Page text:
One of the principal causes of morbidity as well as mortality in the whole world is colorectal cancer. It is more than one percent of all cases of cancer. Also, it is the third common type of cancer in the world, and regarding causing of death, it is at number four. The disease attacks men and women almost in equal measures, and millions of cases have so far been recorded. Countries that are leading with the highest number of incidences include New Zealand, Australia, the United States, Canada and Europe. The countries whereby the risk of getting the disease is lowest include some African countries, South America and India. In countries such as the United States, colorectal cancer is the third commonest form of cancer among the population (Parkin et al, 2002). The incidence rates in male and female are similar, but there is predominance in the male population. In the whole world, the disease represents 9.4% of the incidents in men while in women it is 10.1%. However, there is no uniformity in colorectal cancer in the whole world. Regarding the distribution worldwide, there is a difference geographically. The disease is primarily developed with a culture that is from western countries accounting more than sixty-three percent of all cases. There is a variation regarding the rate of incidence between the countries that have the highest rates and those that have lowest rates. The range is between over forty per a hundred thousand people in countries such as the United States, New Zealand, Australia and Europe while in African countries and parts of Asia the rate is five per a hundred thousand people. However, there may be bias in this reporting whereby developing countries under-report the incidences.
There are various incidence rates of colorectal cancer in different populations of the world whereby the rates keep on changing at particular times (Parkin et al, 2002). For example, in North and West Europe there may be stabilized cases of colorectal cancer and in the United States, the incidences are declining with time. However, there are some countries whereby the rates are increasing such as countries that have high-income earners in their economy have transformed from a low-income economy in recent times. An example of such countries include Singapore, Japan as well as some Eastern Europe countries whereby incidences of colorectal cancer have increased rapidly to the point of doubling in these countries. In the US there has been a reduction in male and female colorectal cancer incidences in the 1990s and a period where it stabilized (Boyle & Ferlay, 2005). Starting 1998 to 2005 there had been a decrease in rates in both men and women. The reduction in cancer incidences has been contributed to screening programs that have been able to detect cancer. It is notable there has been a decrease in the rates of occurrences in the recent times, the burden that is caused by the disease still high in many parts of the world. In some decades the frequencies of white men acquiring the disease were high compared to that of black men, and there was equality between the white and black women.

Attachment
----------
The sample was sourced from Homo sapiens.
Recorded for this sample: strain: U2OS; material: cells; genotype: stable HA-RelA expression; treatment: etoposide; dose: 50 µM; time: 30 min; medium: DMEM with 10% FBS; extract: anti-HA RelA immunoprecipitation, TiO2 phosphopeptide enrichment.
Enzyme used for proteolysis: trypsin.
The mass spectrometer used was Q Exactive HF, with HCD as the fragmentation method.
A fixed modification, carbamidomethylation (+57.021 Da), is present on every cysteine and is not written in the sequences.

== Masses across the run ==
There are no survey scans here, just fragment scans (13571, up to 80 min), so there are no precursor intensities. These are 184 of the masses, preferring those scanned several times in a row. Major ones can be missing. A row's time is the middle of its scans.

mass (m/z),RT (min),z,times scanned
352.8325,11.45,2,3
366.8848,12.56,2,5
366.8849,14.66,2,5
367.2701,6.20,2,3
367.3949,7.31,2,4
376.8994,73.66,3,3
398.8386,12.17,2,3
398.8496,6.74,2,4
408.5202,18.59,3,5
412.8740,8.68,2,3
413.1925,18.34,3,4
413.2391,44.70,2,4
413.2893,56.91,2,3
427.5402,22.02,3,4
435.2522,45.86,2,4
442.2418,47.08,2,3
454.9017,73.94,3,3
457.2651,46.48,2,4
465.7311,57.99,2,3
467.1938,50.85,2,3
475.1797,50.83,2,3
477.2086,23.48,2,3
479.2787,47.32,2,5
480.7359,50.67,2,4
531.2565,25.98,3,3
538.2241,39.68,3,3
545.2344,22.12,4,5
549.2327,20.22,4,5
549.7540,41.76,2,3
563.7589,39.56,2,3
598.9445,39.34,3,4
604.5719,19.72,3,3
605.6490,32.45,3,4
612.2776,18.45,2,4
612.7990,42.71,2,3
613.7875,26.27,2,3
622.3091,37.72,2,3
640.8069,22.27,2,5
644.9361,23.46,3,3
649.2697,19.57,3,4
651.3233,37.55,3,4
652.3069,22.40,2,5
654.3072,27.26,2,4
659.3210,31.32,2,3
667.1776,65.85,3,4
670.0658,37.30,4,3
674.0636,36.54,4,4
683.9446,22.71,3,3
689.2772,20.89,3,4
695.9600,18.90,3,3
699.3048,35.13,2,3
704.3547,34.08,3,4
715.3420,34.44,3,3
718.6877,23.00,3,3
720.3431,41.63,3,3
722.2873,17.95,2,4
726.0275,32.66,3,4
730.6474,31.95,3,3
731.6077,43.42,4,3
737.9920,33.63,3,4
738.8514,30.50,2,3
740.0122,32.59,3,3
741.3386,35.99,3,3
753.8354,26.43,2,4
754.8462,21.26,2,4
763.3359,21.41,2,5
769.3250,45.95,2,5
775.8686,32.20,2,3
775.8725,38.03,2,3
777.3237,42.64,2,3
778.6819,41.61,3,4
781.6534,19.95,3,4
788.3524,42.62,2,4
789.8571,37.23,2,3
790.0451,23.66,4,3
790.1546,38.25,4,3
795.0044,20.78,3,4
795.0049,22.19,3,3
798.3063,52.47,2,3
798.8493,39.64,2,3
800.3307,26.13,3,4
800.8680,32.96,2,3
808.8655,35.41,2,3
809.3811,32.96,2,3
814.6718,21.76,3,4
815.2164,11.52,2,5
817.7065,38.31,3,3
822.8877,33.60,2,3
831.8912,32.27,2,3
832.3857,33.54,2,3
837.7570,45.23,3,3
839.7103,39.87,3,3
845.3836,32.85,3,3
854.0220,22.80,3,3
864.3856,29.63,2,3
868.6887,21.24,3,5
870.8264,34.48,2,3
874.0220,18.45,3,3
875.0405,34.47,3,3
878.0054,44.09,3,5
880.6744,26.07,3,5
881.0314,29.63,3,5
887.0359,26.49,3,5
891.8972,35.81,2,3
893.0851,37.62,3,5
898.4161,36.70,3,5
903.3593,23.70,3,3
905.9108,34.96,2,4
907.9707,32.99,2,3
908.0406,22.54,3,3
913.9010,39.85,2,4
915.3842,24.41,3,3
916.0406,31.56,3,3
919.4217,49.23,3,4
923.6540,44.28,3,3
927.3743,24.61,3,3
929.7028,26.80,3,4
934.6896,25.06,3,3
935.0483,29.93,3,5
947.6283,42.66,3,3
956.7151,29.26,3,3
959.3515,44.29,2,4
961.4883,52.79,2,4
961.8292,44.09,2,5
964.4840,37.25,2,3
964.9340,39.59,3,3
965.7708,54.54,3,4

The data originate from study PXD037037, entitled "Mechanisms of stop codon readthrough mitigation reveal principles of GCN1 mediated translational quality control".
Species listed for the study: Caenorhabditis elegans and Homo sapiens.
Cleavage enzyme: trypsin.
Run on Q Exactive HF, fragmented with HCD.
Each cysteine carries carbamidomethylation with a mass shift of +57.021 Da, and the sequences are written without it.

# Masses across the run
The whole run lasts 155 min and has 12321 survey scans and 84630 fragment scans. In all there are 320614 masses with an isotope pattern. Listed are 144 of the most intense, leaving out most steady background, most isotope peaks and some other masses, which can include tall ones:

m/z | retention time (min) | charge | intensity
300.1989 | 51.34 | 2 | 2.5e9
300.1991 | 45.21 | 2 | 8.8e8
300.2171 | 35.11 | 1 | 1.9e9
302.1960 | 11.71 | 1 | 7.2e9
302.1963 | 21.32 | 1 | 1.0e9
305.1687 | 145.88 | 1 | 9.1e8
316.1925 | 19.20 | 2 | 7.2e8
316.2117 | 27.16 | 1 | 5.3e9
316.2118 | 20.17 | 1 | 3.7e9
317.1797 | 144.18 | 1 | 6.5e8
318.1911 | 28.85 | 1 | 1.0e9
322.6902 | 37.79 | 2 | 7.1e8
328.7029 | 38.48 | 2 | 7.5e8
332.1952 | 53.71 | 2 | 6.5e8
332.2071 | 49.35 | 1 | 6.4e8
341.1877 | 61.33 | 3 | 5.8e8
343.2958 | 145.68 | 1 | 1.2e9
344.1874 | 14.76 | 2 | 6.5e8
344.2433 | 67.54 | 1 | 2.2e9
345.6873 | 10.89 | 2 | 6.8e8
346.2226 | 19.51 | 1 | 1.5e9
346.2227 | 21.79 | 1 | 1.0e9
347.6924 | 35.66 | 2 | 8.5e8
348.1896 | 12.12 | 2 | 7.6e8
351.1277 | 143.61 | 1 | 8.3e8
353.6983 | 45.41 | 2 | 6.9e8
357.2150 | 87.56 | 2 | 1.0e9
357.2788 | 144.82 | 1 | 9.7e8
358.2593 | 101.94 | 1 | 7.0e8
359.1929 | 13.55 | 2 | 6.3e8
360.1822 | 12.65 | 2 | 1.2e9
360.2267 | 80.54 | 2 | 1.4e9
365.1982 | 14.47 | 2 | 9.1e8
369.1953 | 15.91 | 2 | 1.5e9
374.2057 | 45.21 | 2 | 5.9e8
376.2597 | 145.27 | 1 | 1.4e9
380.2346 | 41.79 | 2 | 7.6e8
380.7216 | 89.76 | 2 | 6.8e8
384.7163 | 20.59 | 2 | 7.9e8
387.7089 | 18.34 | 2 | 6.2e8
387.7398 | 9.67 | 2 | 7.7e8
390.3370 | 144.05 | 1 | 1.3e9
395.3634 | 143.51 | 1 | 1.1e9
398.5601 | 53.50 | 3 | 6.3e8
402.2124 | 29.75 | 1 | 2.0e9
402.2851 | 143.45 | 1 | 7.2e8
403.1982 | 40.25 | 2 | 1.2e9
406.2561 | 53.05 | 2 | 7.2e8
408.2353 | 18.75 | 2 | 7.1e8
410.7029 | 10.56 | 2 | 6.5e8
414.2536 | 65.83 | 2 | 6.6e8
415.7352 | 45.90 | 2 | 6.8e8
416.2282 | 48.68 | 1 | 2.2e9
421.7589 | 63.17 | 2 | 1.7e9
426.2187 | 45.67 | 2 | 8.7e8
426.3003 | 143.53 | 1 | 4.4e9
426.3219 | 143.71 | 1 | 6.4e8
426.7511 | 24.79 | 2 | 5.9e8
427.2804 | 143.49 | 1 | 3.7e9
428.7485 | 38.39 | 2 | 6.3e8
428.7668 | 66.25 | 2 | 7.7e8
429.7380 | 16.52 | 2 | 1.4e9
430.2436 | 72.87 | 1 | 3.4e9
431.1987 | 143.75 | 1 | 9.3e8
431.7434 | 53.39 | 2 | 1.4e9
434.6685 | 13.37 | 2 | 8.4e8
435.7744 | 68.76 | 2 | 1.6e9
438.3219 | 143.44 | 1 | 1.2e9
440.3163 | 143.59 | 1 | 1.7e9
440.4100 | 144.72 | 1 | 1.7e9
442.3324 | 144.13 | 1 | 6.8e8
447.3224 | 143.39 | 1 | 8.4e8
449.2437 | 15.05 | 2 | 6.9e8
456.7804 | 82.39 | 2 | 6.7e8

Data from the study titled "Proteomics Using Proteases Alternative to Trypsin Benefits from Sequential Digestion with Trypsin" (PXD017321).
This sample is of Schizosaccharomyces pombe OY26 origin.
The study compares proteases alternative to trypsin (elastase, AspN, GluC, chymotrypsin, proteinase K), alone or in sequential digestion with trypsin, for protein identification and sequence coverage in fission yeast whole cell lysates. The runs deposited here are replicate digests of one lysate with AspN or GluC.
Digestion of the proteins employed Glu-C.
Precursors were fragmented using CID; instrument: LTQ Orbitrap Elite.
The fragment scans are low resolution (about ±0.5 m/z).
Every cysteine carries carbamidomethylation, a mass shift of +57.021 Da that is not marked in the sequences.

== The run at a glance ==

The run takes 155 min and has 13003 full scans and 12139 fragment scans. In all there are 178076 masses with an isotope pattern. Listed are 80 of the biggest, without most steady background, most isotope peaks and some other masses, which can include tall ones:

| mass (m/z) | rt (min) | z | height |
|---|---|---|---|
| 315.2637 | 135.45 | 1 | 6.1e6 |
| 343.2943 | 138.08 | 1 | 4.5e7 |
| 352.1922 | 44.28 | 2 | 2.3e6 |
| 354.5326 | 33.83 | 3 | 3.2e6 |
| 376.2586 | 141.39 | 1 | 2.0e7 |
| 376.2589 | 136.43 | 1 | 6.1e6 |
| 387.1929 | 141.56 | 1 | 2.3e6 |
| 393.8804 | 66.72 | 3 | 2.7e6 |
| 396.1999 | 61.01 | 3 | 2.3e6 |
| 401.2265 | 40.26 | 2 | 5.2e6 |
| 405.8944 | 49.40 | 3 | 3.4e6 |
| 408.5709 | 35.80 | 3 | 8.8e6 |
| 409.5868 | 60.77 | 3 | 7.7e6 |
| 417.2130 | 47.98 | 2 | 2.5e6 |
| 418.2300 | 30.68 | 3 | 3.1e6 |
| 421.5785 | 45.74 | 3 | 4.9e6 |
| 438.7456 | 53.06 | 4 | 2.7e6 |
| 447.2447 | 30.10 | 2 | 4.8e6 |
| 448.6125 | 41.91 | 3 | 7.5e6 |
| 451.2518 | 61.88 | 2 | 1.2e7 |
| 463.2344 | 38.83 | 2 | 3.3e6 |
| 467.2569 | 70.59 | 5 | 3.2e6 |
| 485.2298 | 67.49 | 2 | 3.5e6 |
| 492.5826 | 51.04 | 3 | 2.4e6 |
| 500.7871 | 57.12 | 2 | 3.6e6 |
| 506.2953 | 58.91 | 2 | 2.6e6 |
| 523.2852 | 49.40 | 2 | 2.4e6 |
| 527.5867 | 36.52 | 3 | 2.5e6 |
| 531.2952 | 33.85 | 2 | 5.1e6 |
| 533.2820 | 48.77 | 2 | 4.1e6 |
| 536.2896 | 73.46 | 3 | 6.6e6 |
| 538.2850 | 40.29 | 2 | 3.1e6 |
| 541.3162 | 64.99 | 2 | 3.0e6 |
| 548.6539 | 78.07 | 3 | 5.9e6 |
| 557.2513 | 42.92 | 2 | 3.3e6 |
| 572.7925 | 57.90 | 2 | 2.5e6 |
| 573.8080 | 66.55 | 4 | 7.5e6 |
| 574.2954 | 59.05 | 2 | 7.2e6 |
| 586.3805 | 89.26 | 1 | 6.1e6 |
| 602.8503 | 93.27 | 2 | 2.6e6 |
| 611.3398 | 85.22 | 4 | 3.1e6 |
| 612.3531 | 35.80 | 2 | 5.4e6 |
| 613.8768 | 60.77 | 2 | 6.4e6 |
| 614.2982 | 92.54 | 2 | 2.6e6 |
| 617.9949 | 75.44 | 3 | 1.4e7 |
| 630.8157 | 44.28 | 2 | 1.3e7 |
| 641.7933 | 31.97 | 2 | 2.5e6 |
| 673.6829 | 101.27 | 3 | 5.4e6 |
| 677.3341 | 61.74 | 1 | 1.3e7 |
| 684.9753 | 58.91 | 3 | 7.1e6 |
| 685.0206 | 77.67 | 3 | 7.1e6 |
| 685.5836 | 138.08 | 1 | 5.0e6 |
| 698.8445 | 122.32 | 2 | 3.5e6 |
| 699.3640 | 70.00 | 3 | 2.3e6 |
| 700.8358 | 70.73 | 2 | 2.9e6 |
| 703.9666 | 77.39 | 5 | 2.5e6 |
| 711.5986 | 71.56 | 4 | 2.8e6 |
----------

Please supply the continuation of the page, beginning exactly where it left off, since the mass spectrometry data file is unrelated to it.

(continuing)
Importance of Increasing Awareness
It should be known that colorectal cancer affects the rectum and is an uncomfortable disease. Many people may not be willing to discuss the disease, but it is essential that it is dealt with so that it can be detected early. If it is detected, it can be successfully treated, and the rate of incidences can be reduced over time (Boyle & Ferlay, 2005). The disease can be dangerous and frightening but if there is awareness people will be able to understand the disease and seek treatment whereby they may end up getting well. The population should be made to know that the disease can be treated if it is treated in early stages. If all those that are over the age of fifty years are screened, there is the possibility of reducing the deaths that are experienced with over 60 percent (Parkin et al, 2002). There are also some types of screening whereby there is the possibility of preventing the disease by removal of polyps before they can be cancerous. Many people are not aware of cancer screening which can be a dangerous situation because the lack of knowledge can sabotage the fight against colorectal cancer. As oncologist has noted, this is a disease that can be prevented, and that is why there is the need for screening. If the screening is done early, then the radiation and chemotherapy treatment can begin.